FS: How long did it take you to design this particular concept?
SA: It took us 3-4 months to come up with the design and detailing of Aero Hive project.

FS: Why did you design this particular concept? Was this design commissioned or did you decide to pursuit an inspiration?
SA: The Aero Hive Office tower was developed as a part of Skyhive Skyscraper Challenge that examines the relationship between the skyscraper and the natural world, the skyscraper and the community, and the skyscraper and the city.

FS: What sets this design apart from other similar or resembling concepts?
SA: Aerodynamic architectural design is realized by taking into consideration building orientation, position, form, and plan variations. An algorithmic process of designing has been followed by creating a differentiated array of a hexagonal floor plates that variably changes scale based on environmental criteria, functional aspects, structural logics and aesthetic parameters. Computational modeling and environmental testing, namely, solar insolation and CFD analysis were carried out to verify the climatic effects of twisting geometries.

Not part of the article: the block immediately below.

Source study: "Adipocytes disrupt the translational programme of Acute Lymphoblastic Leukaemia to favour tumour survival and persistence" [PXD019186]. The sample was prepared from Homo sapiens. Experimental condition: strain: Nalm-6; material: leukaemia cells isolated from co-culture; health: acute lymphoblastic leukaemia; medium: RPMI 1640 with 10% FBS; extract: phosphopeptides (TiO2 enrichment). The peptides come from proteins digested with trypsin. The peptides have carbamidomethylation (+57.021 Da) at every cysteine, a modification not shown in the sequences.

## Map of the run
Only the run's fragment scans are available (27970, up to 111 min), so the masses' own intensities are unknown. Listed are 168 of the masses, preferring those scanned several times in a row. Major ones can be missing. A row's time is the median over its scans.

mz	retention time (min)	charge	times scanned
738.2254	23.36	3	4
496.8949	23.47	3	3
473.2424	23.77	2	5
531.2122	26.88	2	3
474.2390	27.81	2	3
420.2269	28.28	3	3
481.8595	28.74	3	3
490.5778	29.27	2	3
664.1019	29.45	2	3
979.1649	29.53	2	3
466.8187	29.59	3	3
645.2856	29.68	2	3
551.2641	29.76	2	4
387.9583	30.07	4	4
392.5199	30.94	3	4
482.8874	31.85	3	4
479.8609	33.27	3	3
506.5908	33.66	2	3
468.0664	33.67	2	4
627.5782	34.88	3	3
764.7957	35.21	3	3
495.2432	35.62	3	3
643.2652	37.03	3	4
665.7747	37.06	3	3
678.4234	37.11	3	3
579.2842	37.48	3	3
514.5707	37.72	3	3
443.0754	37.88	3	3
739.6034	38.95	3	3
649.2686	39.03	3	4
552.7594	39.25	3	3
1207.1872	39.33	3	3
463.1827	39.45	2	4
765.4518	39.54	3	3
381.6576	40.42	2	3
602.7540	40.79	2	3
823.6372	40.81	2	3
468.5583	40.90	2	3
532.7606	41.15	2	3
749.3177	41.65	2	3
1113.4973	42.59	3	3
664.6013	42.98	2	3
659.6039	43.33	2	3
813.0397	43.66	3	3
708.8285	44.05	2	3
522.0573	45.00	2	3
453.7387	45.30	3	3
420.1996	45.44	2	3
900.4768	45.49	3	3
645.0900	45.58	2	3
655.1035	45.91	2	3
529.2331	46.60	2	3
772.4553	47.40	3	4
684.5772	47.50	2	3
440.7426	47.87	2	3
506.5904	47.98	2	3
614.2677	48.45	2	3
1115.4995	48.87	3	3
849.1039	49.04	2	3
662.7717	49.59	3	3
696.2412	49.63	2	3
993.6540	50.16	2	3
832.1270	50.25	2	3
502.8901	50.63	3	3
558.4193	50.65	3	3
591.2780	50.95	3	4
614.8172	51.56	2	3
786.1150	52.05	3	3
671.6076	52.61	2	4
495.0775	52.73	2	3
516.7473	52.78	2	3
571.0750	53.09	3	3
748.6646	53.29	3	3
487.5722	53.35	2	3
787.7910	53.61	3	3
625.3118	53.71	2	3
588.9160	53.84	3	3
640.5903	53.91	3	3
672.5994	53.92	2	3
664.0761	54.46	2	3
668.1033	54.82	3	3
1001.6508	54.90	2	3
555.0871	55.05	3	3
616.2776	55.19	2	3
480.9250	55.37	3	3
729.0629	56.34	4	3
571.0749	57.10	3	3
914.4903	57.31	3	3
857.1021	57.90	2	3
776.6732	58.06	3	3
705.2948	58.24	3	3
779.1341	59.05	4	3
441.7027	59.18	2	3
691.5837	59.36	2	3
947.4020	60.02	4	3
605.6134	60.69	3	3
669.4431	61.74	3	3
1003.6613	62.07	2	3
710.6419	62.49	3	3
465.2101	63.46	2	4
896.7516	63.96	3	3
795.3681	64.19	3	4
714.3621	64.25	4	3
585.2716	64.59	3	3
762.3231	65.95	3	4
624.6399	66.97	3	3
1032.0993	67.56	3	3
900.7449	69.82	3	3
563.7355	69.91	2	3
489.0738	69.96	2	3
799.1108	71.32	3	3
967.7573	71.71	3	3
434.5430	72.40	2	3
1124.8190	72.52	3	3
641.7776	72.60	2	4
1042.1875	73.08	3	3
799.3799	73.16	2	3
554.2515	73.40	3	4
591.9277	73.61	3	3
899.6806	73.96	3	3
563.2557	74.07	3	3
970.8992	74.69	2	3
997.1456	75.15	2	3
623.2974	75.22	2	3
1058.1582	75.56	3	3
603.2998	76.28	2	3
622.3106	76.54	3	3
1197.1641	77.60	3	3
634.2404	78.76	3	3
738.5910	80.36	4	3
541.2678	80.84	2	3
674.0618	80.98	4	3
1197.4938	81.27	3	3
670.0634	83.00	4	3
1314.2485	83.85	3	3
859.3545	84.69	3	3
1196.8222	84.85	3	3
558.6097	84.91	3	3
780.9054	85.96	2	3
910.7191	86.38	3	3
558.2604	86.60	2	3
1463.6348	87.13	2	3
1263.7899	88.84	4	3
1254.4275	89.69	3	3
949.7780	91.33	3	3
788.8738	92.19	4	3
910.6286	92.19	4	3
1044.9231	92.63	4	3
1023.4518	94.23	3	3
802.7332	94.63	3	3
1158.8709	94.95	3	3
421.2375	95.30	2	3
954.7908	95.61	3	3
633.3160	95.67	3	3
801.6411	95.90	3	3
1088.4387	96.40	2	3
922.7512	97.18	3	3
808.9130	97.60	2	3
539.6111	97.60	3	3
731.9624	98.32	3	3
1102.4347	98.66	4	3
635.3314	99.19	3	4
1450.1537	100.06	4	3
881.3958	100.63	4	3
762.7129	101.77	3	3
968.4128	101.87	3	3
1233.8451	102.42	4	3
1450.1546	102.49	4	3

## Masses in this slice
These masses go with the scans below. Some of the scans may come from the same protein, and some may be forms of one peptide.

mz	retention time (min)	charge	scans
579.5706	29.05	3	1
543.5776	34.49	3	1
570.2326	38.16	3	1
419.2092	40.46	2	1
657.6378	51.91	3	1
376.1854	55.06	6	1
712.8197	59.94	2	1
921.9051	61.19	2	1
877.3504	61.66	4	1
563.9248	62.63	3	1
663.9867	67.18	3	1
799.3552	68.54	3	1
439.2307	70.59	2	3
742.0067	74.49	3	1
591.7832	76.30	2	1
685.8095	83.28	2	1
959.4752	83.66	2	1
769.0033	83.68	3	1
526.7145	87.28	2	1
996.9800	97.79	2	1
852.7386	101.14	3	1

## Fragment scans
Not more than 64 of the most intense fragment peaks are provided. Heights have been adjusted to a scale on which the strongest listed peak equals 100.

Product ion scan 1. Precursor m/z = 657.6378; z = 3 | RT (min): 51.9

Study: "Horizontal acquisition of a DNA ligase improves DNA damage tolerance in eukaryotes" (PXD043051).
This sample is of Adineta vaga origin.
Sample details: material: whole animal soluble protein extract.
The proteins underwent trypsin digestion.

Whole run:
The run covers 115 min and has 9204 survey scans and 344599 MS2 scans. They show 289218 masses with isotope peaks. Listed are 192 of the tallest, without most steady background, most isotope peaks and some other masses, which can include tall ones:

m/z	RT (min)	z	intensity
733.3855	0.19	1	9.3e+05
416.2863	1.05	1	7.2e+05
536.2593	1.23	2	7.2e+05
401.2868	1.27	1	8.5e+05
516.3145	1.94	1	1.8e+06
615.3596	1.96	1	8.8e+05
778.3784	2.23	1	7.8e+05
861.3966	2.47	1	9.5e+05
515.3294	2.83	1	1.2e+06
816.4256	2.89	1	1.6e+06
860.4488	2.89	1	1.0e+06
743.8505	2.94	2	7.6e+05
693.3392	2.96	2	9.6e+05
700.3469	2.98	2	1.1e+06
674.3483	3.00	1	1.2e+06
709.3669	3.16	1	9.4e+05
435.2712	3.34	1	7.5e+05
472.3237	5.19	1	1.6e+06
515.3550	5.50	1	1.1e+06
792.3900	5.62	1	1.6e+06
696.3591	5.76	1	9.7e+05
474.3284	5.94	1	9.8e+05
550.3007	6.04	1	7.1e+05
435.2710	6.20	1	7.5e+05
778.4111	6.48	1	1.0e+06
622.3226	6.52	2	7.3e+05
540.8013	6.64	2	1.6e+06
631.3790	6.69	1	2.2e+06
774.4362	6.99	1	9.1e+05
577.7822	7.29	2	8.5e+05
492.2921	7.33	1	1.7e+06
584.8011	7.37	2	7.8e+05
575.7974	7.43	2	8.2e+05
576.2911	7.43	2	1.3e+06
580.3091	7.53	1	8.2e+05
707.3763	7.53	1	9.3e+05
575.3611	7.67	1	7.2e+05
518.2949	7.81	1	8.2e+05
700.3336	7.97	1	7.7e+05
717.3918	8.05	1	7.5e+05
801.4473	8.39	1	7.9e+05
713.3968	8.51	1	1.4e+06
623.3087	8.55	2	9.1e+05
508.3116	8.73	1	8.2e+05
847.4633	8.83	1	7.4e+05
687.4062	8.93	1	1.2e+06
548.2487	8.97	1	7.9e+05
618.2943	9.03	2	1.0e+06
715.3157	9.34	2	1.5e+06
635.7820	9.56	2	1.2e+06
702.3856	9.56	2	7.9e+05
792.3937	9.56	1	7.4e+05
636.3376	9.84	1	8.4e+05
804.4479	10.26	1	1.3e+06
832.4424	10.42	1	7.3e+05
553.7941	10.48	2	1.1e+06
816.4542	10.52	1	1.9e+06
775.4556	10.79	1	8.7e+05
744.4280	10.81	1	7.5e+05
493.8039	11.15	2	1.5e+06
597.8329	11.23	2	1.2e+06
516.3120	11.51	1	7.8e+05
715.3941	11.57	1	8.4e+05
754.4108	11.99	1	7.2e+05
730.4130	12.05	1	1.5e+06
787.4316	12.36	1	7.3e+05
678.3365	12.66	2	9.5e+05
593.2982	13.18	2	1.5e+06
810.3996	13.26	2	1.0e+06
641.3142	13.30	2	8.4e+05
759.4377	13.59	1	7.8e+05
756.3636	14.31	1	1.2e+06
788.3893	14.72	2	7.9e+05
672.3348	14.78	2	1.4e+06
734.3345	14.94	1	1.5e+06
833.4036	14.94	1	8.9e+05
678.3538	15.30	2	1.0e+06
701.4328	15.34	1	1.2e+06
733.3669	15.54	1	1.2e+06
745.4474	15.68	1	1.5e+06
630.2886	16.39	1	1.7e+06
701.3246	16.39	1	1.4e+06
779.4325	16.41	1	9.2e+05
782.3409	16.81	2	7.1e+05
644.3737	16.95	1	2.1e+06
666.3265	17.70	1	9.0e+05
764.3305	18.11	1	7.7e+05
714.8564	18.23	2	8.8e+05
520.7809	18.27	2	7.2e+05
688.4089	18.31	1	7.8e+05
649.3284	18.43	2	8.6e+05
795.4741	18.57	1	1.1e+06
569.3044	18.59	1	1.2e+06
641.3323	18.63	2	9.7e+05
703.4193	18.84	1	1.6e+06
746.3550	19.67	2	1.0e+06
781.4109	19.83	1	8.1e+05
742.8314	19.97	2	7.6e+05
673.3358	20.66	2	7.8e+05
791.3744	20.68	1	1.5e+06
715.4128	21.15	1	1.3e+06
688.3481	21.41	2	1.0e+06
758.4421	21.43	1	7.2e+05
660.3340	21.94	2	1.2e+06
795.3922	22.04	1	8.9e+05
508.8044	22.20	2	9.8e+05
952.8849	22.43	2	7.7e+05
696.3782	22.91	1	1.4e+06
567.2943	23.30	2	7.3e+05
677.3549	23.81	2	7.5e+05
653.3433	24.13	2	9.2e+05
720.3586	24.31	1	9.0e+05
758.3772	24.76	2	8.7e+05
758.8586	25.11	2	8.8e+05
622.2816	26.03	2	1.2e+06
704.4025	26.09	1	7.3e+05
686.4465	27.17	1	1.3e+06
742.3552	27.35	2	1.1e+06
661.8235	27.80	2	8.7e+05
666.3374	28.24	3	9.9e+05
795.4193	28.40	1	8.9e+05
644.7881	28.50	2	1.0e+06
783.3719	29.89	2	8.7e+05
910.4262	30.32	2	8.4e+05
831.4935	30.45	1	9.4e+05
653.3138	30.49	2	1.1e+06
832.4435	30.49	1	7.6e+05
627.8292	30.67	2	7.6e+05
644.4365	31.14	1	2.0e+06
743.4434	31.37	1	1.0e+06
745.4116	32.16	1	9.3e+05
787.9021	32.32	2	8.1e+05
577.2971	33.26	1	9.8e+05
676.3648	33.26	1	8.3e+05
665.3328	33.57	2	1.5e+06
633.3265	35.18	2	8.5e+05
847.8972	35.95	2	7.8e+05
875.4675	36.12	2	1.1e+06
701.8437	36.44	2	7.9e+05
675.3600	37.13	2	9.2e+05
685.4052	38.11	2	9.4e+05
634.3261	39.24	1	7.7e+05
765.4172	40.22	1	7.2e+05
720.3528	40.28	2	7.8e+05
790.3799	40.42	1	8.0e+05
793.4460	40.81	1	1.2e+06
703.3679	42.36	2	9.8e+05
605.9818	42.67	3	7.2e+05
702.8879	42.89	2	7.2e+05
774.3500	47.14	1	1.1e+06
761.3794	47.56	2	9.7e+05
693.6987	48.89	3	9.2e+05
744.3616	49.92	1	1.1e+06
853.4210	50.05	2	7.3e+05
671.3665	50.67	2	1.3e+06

FS: How did you come up with the name for this design? What does it mean?
SA: Aero Hive aims to challenge the common belief that contemporary tall buildings cannot be ventilated naturally due to their ultra-heights and offers pause from typical hermetically sealed glass-boxes, serving as a model of sustainability. Aero Hive is a breathing entity. ‘Aero’ by definition is an organic and porous structure that allows air to move indoors through natural ventilation strategy using Sky atria. ‘Hive’ refers to a creating a habitat.